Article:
[1964. In Encyclopedia of Christianity. Edwin A. Palmer, ed. Wilmington, Delaware: National Foundation for Christian Education.]
BONAVENTURA, (1221-1274), RC Franciscan theologian. His family name was John Fidanza. He became a Franciscan (1243), studied at Paris under Alexander of Hales, and taught there. In 1257 he became the general of the Franciscan order and defended it against attacks from the Paris university. He was mainly responsible for the election of Pope Gregory X (1271), who in 1273 made him the Cardinal Bishop of Albano. He died during the Council of Lyons, where he warmly advocated the reunion of the East and West. He was canonized in 1482.
The Dominicans, whose greatest thinker was Thomas Aquinas, stressed doctrine and Aristotelian speculation first; devotion and spirituality second. The Franciscans, however, put devotion first and Augustinian doctrine and philosophy second. Covering though it does the major points of philosophy, the teaching of Bonaventura, a Franciscan, is indicated by the title of his best-known work, Itinerary of the Soul to God. This itinerary consists of three main stages. The lowest and initial stage is that of Christian faith, by which we possess an imperfect but certain knowledge of God. Next is the stage of reason and philosophy, equally a work of grace. Then finally there will be the blessedness of intellectual intuition and contemplation in heaven.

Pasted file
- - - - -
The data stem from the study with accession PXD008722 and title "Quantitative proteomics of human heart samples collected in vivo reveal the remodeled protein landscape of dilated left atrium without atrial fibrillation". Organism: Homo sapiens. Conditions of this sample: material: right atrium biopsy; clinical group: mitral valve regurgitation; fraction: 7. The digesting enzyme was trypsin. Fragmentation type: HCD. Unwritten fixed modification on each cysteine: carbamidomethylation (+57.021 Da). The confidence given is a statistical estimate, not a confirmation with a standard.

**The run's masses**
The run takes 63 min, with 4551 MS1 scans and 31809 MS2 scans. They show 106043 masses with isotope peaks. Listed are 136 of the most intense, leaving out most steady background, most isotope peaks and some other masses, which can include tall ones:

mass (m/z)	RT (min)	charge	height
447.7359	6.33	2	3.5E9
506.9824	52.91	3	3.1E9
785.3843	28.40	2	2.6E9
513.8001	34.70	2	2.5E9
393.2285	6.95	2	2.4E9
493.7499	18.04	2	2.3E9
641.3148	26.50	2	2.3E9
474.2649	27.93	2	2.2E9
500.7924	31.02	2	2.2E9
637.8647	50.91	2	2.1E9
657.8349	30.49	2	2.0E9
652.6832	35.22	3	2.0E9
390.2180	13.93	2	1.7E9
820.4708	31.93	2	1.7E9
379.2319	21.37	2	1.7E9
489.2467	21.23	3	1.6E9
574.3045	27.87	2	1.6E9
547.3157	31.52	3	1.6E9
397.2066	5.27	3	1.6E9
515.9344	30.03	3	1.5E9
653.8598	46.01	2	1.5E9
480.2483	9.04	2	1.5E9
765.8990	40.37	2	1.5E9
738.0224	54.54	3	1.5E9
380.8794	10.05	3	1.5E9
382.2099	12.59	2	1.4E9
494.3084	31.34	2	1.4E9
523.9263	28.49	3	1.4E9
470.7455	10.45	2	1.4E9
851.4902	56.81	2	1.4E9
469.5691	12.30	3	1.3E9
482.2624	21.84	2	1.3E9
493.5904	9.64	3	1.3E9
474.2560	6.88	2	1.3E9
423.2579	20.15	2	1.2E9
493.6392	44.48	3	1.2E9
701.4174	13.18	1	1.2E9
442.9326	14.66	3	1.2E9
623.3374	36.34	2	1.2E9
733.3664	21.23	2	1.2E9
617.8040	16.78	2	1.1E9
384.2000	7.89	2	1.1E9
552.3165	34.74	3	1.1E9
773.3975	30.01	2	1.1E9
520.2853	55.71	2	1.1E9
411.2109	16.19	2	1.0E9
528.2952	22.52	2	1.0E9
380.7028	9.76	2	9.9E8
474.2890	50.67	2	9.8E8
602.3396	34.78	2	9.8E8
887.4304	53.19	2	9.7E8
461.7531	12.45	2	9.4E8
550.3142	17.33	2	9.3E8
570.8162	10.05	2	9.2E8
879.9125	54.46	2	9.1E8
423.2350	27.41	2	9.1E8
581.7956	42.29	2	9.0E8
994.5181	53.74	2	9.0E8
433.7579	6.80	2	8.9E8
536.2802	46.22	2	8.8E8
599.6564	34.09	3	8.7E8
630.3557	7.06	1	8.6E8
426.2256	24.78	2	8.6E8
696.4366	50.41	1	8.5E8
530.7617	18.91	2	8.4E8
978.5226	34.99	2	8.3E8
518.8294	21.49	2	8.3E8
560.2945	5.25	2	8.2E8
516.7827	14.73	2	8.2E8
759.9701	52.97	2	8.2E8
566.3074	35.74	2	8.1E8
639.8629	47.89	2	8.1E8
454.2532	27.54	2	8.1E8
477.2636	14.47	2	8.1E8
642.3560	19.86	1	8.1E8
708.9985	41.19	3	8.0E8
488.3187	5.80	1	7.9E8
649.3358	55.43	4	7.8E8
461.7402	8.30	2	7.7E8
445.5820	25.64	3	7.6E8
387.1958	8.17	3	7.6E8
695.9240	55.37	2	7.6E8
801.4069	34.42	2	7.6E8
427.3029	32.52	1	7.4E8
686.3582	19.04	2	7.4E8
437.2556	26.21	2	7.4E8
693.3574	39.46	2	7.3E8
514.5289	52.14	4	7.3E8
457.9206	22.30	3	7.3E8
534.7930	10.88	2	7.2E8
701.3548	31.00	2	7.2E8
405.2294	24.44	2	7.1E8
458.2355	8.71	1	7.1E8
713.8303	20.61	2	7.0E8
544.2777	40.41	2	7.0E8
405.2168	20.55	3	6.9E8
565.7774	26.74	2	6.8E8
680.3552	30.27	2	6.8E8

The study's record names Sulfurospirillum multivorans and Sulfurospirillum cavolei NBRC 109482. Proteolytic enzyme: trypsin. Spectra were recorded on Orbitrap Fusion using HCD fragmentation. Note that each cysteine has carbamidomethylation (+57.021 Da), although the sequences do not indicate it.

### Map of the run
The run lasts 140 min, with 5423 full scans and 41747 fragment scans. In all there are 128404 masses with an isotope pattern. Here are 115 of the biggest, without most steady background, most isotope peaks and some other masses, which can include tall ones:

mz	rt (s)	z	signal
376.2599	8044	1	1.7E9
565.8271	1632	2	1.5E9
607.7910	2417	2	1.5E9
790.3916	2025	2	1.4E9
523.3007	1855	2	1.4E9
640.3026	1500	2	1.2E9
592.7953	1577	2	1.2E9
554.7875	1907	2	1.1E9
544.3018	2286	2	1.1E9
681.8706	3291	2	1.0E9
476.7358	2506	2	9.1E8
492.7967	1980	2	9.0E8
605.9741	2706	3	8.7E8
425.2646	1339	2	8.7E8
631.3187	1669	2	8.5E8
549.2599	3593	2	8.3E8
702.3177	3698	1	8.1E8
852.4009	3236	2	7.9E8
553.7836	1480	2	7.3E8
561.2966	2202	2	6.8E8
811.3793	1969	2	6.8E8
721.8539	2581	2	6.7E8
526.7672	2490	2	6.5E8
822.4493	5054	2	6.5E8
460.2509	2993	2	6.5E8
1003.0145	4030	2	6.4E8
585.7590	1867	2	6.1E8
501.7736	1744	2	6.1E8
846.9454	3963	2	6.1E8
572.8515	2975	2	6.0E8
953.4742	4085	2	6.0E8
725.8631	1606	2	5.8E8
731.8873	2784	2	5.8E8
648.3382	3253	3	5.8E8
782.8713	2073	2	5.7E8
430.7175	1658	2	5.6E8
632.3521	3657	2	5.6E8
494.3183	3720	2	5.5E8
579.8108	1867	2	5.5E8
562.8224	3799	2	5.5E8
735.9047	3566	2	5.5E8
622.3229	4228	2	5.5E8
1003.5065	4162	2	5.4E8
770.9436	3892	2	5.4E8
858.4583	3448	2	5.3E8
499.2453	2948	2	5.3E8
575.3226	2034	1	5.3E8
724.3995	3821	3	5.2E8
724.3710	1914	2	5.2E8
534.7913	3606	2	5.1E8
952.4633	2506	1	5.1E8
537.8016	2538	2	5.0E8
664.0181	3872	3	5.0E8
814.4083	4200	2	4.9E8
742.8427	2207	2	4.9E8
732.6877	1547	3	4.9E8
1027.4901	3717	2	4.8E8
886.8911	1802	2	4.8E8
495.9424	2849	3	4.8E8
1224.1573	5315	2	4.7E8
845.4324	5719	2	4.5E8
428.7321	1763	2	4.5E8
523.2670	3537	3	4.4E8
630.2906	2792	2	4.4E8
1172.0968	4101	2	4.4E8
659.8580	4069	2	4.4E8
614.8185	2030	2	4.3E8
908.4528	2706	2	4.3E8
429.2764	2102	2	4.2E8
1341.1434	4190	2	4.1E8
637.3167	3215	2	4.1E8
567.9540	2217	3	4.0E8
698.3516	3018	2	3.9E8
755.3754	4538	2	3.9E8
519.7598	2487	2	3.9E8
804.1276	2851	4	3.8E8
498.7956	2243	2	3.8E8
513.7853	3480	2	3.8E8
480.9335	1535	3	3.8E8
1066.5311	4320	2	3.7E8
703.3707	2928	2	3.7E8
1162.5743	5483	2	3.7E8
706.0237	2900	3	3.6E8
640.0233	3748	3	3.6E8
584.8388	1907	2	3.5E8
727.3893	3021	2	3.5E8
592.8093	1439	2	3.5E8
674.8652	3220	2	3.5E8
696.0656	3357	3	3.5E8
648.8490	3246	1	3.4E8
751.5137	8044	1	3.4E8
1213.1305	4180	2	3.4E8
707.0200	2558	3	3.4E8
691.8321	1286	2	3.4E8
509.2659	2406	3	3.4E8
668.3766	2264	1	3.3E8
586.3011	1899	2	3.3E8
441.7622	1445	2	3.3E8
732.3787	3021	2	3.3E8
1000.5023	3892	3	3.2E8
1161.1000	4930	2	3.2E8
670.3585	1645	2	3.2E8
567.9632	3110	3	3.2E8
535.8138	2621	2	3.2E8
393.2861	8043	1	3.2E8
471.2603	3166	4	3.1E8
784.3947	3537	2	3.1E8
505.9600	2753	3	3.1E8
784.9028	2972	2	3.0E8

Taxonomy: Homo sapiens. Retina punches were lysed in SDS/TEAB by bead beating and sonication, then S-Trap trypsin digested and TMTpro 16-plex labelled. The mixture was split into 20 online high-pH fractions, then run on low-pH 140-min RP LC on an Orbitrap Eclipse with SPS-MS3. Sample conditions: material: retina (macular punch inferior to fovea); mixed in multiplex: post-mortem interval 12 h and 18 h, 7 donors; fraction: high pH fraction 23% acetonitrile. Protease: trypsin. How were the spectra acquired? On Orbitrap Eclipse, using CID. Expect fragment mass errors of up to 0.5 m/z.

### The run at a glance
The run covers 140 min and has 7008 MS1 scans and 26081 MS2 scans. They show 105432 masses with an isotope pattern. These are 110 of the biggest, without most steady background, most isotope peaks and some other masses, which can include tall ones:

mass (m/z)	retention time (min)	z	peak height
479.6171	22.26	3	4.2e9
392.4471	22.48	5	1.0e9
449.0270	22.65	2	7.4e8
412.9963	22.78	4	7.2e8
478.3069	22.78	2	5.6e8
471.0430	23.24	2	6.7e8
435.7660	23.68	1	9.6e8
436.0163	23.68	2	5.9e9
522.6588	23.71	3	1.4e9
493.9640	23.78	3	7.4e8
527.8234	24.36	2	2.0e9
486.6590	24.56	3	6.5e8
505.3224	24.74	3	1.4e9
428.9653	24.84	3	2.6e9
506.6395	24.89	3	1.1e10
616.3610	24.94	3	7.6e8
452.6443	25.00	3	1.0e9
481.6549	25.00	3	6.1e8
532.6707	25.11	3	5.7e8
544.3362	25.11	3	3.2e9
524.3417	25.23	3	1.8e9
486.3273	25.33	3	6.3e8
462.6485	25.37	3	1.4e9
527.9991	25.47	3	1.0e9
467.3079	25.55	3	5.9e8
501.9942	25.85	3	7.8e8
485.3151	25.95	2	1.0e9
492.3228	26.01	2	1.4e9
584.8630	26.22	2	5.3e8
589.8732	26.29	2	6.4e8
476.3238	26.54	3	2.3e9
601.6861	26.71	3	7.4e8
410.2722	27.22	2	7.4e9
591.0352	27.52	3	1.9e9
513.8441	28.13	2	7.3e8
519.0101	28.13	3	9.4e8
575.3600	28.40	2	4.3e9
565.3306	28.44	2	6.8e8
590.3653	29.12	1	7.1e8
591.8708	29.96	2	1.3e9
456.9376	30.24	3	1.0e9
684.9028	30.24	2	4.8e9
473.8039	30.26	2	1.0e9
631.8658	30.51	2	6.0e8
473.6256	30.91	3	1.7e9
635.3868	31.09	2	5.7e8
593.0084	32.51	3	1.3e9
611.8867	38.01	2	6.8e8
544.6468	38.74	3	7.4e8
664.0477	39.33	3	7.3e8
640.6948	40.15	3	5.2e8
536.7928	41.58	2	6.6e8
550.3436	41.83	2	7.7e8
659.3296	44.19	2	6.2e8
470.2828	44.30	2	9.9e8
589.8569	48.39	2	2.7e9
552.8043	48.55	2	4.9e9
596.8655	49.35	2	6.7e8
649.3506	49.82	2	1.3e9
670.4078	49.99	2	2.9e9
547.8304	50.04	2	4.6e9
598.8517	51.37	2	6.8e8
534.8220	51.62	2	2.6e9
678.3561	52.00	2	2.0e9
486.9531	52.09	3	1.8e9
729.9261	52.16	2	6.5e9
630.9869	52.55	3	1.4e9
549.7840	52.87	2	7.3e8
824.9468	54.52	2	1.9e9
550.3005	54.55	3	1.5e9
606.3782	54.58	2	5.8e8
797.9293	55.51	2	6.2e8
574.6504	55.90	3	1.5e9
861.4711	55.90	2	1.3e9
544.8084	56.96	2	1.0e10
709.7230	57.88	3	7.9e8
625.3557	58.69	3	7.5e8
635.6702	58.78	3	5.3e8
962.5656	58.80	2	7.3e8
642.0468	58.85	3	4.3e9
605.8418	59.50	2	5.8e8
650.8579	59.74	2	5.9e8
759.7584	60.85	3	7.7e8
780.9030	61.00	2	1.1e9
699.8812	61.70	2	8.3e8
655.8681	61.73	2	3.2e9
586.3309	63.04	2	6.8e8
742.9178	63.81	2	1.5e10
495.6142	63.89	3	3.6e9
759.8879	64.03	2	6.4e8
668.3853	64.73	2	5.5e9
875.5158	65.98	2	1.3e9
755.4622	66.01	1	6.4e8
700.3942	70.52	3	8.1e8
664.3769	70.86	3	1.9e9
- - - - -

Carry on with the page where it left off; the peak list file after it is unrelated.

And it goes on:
To Bonaventura, then, philosophy is a religious activity that carries us toward God, to see whom is the chief end of man, for no finite object satisfies the desire for knowledge. The study of nature, accordingly, is not to be undertaken for its own sake. The things of this world are to God what language is to us. God created them for the purpose of self-expression, and as such they are to be understood only as signs and symbols, images and shadows, vestiges and evidences of God.